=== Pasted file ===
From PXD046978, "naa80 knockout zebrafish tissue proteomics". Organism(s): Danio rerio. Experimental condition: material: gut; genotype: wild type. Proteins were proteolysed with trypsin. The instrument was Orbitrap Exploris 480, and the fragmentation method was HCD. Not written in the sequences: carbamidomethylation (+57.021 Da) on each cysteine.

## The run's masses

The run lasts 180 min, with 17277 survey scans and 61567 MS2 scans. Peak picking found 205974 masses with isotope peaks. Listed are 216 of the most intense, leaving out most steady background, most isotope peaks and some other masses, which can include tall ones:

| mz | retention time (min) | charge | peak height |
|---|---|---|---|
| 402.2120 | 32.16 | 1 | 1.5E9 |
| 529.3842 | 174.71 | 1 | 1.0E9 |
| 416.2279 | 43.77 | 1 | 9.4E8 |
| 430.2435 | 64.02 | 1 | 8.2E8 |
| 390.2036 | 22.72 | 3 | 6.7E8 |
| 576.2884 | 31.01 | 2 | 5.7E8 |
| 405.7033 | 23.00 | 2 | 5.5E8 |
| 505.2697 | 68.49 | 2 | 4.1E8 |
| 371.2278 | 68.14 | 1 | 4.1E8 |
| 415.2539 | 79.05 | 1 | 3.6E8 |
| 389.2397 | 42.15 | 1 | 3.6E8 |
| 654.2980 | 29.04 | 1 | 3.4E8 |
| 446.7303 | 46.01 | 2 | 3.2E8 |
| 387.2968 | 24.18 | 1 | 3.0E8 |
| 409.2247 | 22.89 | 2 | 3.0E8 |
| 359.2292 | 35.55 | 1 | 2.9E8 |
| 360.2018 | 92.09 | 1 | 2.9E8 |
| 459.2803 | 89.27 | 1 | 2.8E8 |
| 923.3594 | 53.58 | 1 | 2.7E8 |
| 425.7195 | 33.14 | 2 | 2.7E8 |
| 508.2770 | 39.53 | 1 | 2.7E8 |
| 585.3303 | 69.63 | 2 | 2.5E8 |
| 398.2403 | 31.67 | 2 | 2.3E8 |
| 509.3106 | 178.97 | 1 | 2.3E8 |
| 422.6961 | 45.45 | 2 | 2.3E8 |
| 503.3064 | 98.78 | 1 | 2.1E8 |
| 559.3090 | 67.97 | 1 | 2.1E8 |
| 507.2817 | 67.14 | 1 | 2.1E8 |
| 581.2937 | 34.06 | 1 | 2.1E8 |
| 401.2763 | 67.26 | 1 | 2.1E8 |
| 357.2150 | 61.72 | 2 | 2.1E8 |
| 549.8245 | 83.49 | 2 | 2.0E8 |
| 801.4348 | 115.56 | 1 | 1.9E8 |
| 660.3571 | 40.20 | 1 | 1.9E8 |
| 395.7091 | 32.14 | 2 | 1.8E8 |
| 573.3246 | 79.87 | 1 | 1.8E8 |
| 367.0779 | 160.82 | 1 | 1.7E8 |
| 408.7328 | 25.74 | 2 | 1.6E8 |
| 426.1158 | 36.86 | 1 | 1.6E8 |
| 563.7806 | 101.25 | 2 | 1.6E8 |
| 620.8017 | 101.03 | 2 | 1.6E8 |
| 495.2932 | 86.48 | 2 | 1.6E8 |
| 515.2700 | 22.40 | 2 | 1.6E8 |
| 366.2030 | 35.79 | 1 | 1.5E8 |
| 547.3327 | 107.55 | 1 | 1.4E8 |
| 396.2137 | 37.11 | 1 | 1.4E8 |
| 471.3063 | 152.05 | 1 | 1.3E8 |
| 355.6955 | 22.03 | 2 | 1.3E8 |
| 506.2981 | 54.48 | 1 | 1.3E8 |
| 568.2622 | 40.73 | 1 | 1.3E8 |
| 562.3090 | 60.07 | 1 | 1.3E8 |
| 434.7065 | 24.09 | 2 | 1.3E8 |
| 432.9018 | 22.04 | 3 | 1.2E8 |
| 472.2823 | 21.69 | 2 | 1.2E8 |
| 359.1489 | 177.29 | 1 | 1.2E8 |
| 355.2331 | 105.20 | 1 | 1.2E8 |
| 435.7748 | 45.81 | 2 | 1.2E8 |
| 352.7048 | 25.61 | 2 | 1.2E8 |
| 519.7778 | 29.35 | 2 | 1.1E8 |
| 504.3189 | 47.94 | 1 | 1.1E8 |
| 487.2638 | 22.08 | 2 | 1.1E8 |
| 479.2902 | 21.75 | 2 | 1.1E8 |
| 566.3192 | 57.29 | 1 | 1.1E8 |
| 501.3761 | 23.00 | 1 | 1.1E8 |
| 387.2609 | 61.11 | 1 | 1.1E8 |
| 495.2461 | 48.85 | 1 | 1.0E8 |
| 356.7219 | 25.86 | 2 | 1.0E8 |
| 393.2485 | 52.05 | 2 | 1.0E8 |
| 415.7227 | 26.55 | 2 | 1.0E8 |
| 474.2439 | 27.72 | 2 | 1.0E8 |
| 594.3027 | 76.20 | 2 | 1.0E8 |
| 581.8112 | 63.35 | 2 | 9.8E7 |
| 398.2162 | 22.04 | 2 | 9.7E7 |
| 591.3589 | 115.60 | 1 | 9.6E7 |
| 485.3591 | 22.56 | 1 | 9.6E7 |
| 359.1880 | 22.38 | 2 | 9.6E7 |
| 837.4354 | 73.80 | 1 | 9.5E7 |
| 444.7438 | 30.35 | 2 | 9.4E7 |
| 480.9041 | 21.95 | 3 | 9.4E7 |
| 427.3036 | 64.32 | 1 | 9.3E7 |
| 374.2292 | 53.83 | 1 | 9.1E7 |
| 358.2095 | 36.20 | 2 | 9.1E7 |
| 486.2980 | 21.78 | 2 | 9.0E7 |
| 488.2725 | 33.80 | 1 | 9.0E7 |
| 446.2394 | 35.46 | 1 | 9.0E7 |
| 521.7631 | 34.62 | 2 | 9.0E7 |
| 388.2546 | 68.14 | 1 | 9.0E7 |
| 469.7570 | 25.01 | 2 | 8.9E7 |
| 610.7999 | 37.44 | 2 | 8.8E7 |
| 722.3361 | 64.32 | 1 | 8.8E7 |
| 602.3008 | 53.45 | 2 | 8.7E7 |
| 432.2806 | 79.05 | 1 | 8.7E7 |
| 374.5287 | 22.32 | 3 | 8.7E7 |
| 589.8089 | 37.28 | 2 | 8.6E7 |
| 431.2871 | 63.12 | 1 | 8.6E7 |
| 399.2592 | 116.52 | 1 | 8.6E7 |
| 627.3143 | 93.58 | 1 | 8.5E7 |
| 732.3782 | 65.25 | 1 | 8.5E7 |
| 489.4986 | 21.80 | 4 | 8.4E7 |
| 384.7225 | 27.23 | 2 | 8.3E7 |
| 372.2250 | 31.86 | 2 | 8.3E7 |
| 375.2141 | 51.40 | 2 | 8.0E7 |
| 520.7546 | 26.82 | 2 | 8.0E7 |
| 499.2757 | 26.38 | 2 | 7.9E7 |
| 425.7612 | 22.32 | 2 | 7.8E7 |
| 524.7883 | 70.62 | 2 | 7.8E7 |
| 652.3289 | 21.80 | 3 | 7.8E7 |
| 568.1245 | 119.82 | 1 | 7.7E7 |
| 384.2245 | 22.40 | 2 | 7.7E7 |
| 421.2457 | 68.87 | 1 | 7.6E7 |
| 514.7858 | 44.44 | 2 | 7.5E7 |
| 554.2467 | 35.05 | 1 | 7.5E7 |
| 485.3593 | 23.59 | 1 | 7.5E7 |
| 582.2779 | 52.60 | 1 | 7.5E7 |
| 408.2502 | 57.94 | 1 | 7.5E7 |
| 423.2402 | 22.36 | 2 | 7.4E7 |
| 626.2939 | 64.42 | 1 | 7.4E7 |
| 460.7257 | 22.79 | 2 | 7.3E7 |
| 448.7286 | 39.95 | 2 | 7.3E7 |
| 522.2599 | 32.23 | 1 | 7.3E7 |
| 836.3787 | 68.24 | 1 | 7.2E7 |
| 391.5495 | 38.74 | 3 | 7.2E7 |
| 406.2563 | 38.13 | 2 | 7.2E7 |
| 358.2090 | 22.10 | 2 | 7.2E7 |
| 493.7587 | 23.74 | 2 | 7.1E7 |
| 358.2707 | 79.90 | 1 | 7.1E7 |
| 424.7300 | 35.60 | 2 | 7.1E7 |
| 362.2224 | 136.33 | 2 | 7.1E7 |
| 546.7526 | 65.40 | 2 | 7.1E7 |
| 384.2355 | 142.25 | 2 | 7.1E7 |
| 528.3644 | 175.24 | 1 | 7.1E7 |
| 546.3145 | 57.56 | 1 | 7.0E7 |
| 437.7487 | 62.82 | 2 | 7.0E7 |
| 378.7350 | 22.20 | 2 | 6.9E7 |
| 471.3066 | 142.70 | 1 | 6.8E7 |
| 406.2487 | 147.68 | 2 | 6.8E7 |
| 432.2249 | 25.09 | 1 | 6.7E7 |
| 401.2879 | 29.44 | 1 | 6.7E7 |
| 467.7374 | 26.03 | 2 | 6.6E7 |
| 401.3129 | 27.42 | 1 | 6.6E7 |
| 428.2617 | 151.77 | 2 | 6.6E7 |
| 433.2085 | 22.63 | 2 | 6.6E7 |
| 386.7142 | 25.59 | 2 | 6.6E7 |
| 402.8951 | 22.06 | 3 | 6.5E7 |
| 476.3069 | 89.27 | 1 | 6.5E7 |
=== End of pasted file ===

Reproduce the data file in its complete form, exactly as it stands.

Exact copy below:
From PXD046978, "naa80 knockout zebrafish tissue proteomics". Organism(s): Danio rerio. Experimental condition: material: gut; genotype: wild type. Proteins were proteolysed with trypsin. The instrument was Orbitrap Exploris 480, and the fragmentation method was HCD. Not written in the sequences: carbamidomethylation (+57.021 Da) on each cysteine.

## The run's masses

The run lasts 180 min, with 17277 survey scans and 61567 MS2 scans. Peak picking found 205974 masses with isotope peaks. Listed are 216 of the most intense, leaving out most steady background, most isotope peaks and some other masses, which can include tall ones:

| mz | retention time (min) | charge | peak height |
|---|---|---|---|
| 402.2120 | 32.16 | 1 | 1.5E9 |
| 529.3842 | 174.71 | 1 | 1.0E9 |
| 416.2279 | 43.77 | 1 | 9.4E8 |
| 430.2435 | 64.02 | 1 | 8.2E8 |
| 390.2036 | 22.72 | 3 | 6.7E8 |
| 576.2884 | 31.01 | 2 | 5.7E8 |
| 405.7033 | 23.00 | 2 | 5.5E8 |
| 505.2697 | 68.49 | 2 | 4.1E8 |
| 371.2278 | 68.14 | 1 | 4.1E8 |
| 415.2539 | 79.05 | 1 | 3.6E8 |
| 389.2397 | 42.15 | 1 | 3.6E8 |
| 654.2980 | 29.04 | 1 | 3.4E8 |
| 446.7303 | 46.01 | 2 | 3.2E8 |
| 387.2968 | 24.18 | 1 | 3.0E8 |
| 409.2247 | 22.89 | 2 | 3.0E8 |
| 359.2292 | 35.55 | 1 | 2.9E8 |
| 360.2018 | 92.09 | 1 | 2.9E8 |
| 459.2803 | 89.27 | 1 | 2.8E8 |
| 923.3594 | 53.58 | 1 | 2.7E8 |
| 425.7195 | 33.14 | 2 | 2.7E8 |
| 508.2770 | 39.53 | 1 | 2.7E8 |
| 585.3303 | 69.63 | 2 | 2.5E8 |
| 398.2403 | 31.67 | 2 | 2.3E8 |
| 509.3106 | 178.97 | 1 | 2.3E8 |
| 422.6961 | 45.45 | 2 | 2.3E8 |
| 503.3064 | 98.78 | 1 | 2.1E8 |
| 559.3090 | 67.97 | 1 | 2.1E8 |
| 507.2817 | 67.14 | 1 | 2.1E8 |
| 581.2937 | 34.06 | 1 | 2.1E8 |
| 401.2763 | 67.26 | 1 | 2.1E8 |
| 357.2150 | 61.72 | 2 | 2.1E8 |
| 549.8245 | 83.49 | 2 | 2.0E8 |
| 801.4348 | 115.56 | 1 | 1.9E8 |
| 660.3571 | 40.20 | 1 | 1.9E8 |
| 395.7091 | 32.14 | 2 | 1.8E8 |
| 573.3246 | 79.87 | 1 | 1.8E8 |
| 367.0779 | 160.82 | 1 | 1.7E8 |
| 408.7328 | 25.74 | 2 | 1.6E8 |
| 426.1158 | 36.86 | 1 | 1.6E8 |
| 563.7806 | 101.25 | 2 | 1.6E8 |
| 620.8017 | 101.03 | 2 | 1.6E8 |
| 495.2932 | 86.48 | 2 | 1.6E8 |
| 515.2700 | 22.40 | 2 | 1.6E8 |
| 366.2030 | 35.79 | 1 | 1.5E8 |
| 547.3327 | 107.55 | 1 | 1.4E8 |
| 396.2137 | 37.11 | 1 | 1.4E8 |
| 471.3063 | 152.05 | 1 | 1.3E8 |
| 355.6955 | 22.03 | 2 | 1.3E8 |
| 506.2981 | 54.48 | 1 | 1.3E8 |
| 568.2622 | 40.73 | 1 | 1.3E8 |
| 562.3090 | 60.07 | 1 | 1.3E8 |
| 434.7065 | 24.09 | 2 | 1.3E8 |
| 432.9018 | 22.04 | 3 | 1.2E8 |
| 472.2823 | 21.69 | 2 | 1.2E8 |
| 359.1489 | 177.29 | 1 | 1.2E8 |
| 355.2331 | 105.20 | 1 | 1.2E8 |
| 435.7748 | 45.81 | 2 | 1.2E8 |
| 352.7048 | 25.61 | 2 | 1.2E8 |
| 519.7778 | 29.35 | 2 | 1.1E8 |
| 504.3189 | 47.94 | 1 | 1.1E8 |
| 487.2638 | 22.08 | 2 | 1.1E8 |
| 479.2902 | 21.75 | 2 | 1.1E8 |
| 566.3192 | 57.29 | 1 | 1.1E8 |
| 501.3761 | 23.00 | 1 | 1.1E8 |
| 387.2609 | 61.11 | 1 | 1.1E8 |
| 495.2461 | 48.85 | 1 | 1.0E8 |
| 356.7219 | 25.86 | 2 | 1.0E8 |
| 393.2485 | 52.05 | 2 | 1.0E8 |
| 415.7227 | 26.55 | 2 | 1.0E8 |
| 474.2439 | 27.72 | 2 | 1.0E8 |
| 594.3027 | 76.20 | 2 | 1.0E8 |
| 581.8112 | 63.35 | 2 | 9.8E7 |
| 398.2162 | 22.04 | 2 | 9.7E7 |
| 591.3589 | 115.60 | 1 | 9.6E7 |
| 485.3591 | 22.56 | 1 | 9.6E7 |
| 359.1880 | 22.38 | 2 | 9.6E7 |
| 837.4354 | 73.80 | 1 | 9.5E7 |
| 444.7438 | 30.35 | 2 | 9.4E7 |
| 480.9041 | 21.95 | 3 | 9.4E7 |
| 427.3036 | 64.32 | 1 | 9.3E7 |
| 374.2292 | 53.83 | 1 | 9.1E7 |
| 358.2095 | 36.20 | 2 | 9.1E7 |
| 486.2980 | 21.78 | 2 | 9.0E7 |
| 488.2725 | 33.80 | 1 | 9.0E7 |
| 446.2394 | 35.46 | 1 | 9.0E7 |
| 521.7631 | 34.62 | 2 | 9.0E7 |
| 388.2546 | 68.14 | 1 | 9.0E7 |
| 469.7570 | 25.01 | 2 | 8.9E7 |
| 610.7999 | 37.44 | 2 | 8.8E7 |
| 722.3361 | 64.32 | 1 | 8.8E7 |
| 602.3008 | 53.45 | 2 | 8.7E7 |
| 432.2806 | 79.05 | 1 | 8.7E7 |
| 374.5287 | 22.32 | 3 | 8.7E7 |
| 589.8089 | 37.28 | 2 | 8.6E7 |
| 431.2871 | 63.12 | 1 | 8.6E7 |
| 399.2592 | 116.52 | 1 | 8.6E7 |
| 627.3143 | 93.58 | 1 | 8.5E7 |
| 732.3782 | 65.25 | 1 | 8.5E7 |
| 489.4986 | 21.80 | 4 | 8.4E7 |
| 384.7225 | 27.23 | 2 | 8.3E7 |
| 372.2250 | 31.86 | 2 | 8.3E7 |
| 375.2141 | 51.40 | 2 | 8.0E7 |
| 520.7546 | 26.82 | 2 | 8.0E7 |
| 499.2757 | 26.38 | 2 | 7.9E7 |
| 425.7612 | 22.32 | 2 | 7.8E7 |
| 524.7883 | 70.62 | 2 | 7.8E7 |
| 652.3289 | 21.80 | 3 | 7.8E7 |
| 568.1245 | 119.82 | 1 | 7.7E7 |
| 384.2245 | 22.40 | 2 | 7.7E7 |
| 421.2457 | 68.87 | 1 | 7.6E7 |
| 514.7858 | 44.44 | 2 | 7.5E7 |
| 554.2467 | 35.05 | 1 | 7.5E7 |
| 485.3593 | 23.59 | 1 | 7.5E7 |
| 582.2779 | 52.60 | 1 | 7.5E7 |
| 408.2502 | 57.94 | 1 | 7.5E7 |
| 423.2402 | 22.36 | 2 | 7.4E7 |
| 626.2939 | 64.42 | 1 | 7.4E7 |
| 460.7257 | 22.79 | 2 | 7.3E7 |
| 448.7286 | 39.95 | 2 | 7.3E7 |
| 522.2599 | 32.23 | 1 | 7.3E7 |
| 836.3787 | 68.24 | 1 | 7.2E7 |
| 391.5495 | 38.74 | 3 | 7.2E7 |
| 406.2563 | 38.13 | 2 | 7.2E7 |
| 358.2090 | 22.10 | 2 | 7.2E7 |
| 493.7587 | 23.74 | 2 | 7.1E7 |
| 358.2707 | 79.90 | 1 | 7.1E7 |
| 424.7300 | 35.60 | 2 | 7.1E7 |
| 362.2224 | 136.33 | 2 | 7.1E7 |
| 546.7526 | 65.40 | 2 | 7.1E7 |
| 384.2355 | 142.25 | 2 | 7.1E7 |
| 528.3644 | 175.24 | 1 | 7.1E7 |
| 546.3145 | 57.56 | 1 | 7.0E7 |
| 437.7487 | 62.82 | 2 | 7.0E7 |
| 378.7350 | 22.20 | 2 | 6.9E7 |
| 471.3066 | 142.70 | 1 | 6.8E7 |
| 406.2487 | 147.68 | 2 | 6.8E7 |
| 432.2249 | 25.09 | 1 | 6.7E7 |
| 401.2879 | 29.44 | 1 | 6.7E7 |
| 467.7374 | 26.03 | 2 | 6.6E7 |
| 401.3129 | 27.42 | 1 | 6.6E7 |
| 428.2617 | 151.77 | 2 | 6.6E7 |
| 433.2085 | 22.63 | 2 | 6.6E7 |
| 386.7142 | 25.59 | 2 | 6.6E7 |
| 402.8951 | 22.06 | 3 | 6.5E7 |
| 476.3069 | 89.27 | 1 | 6.5E7 |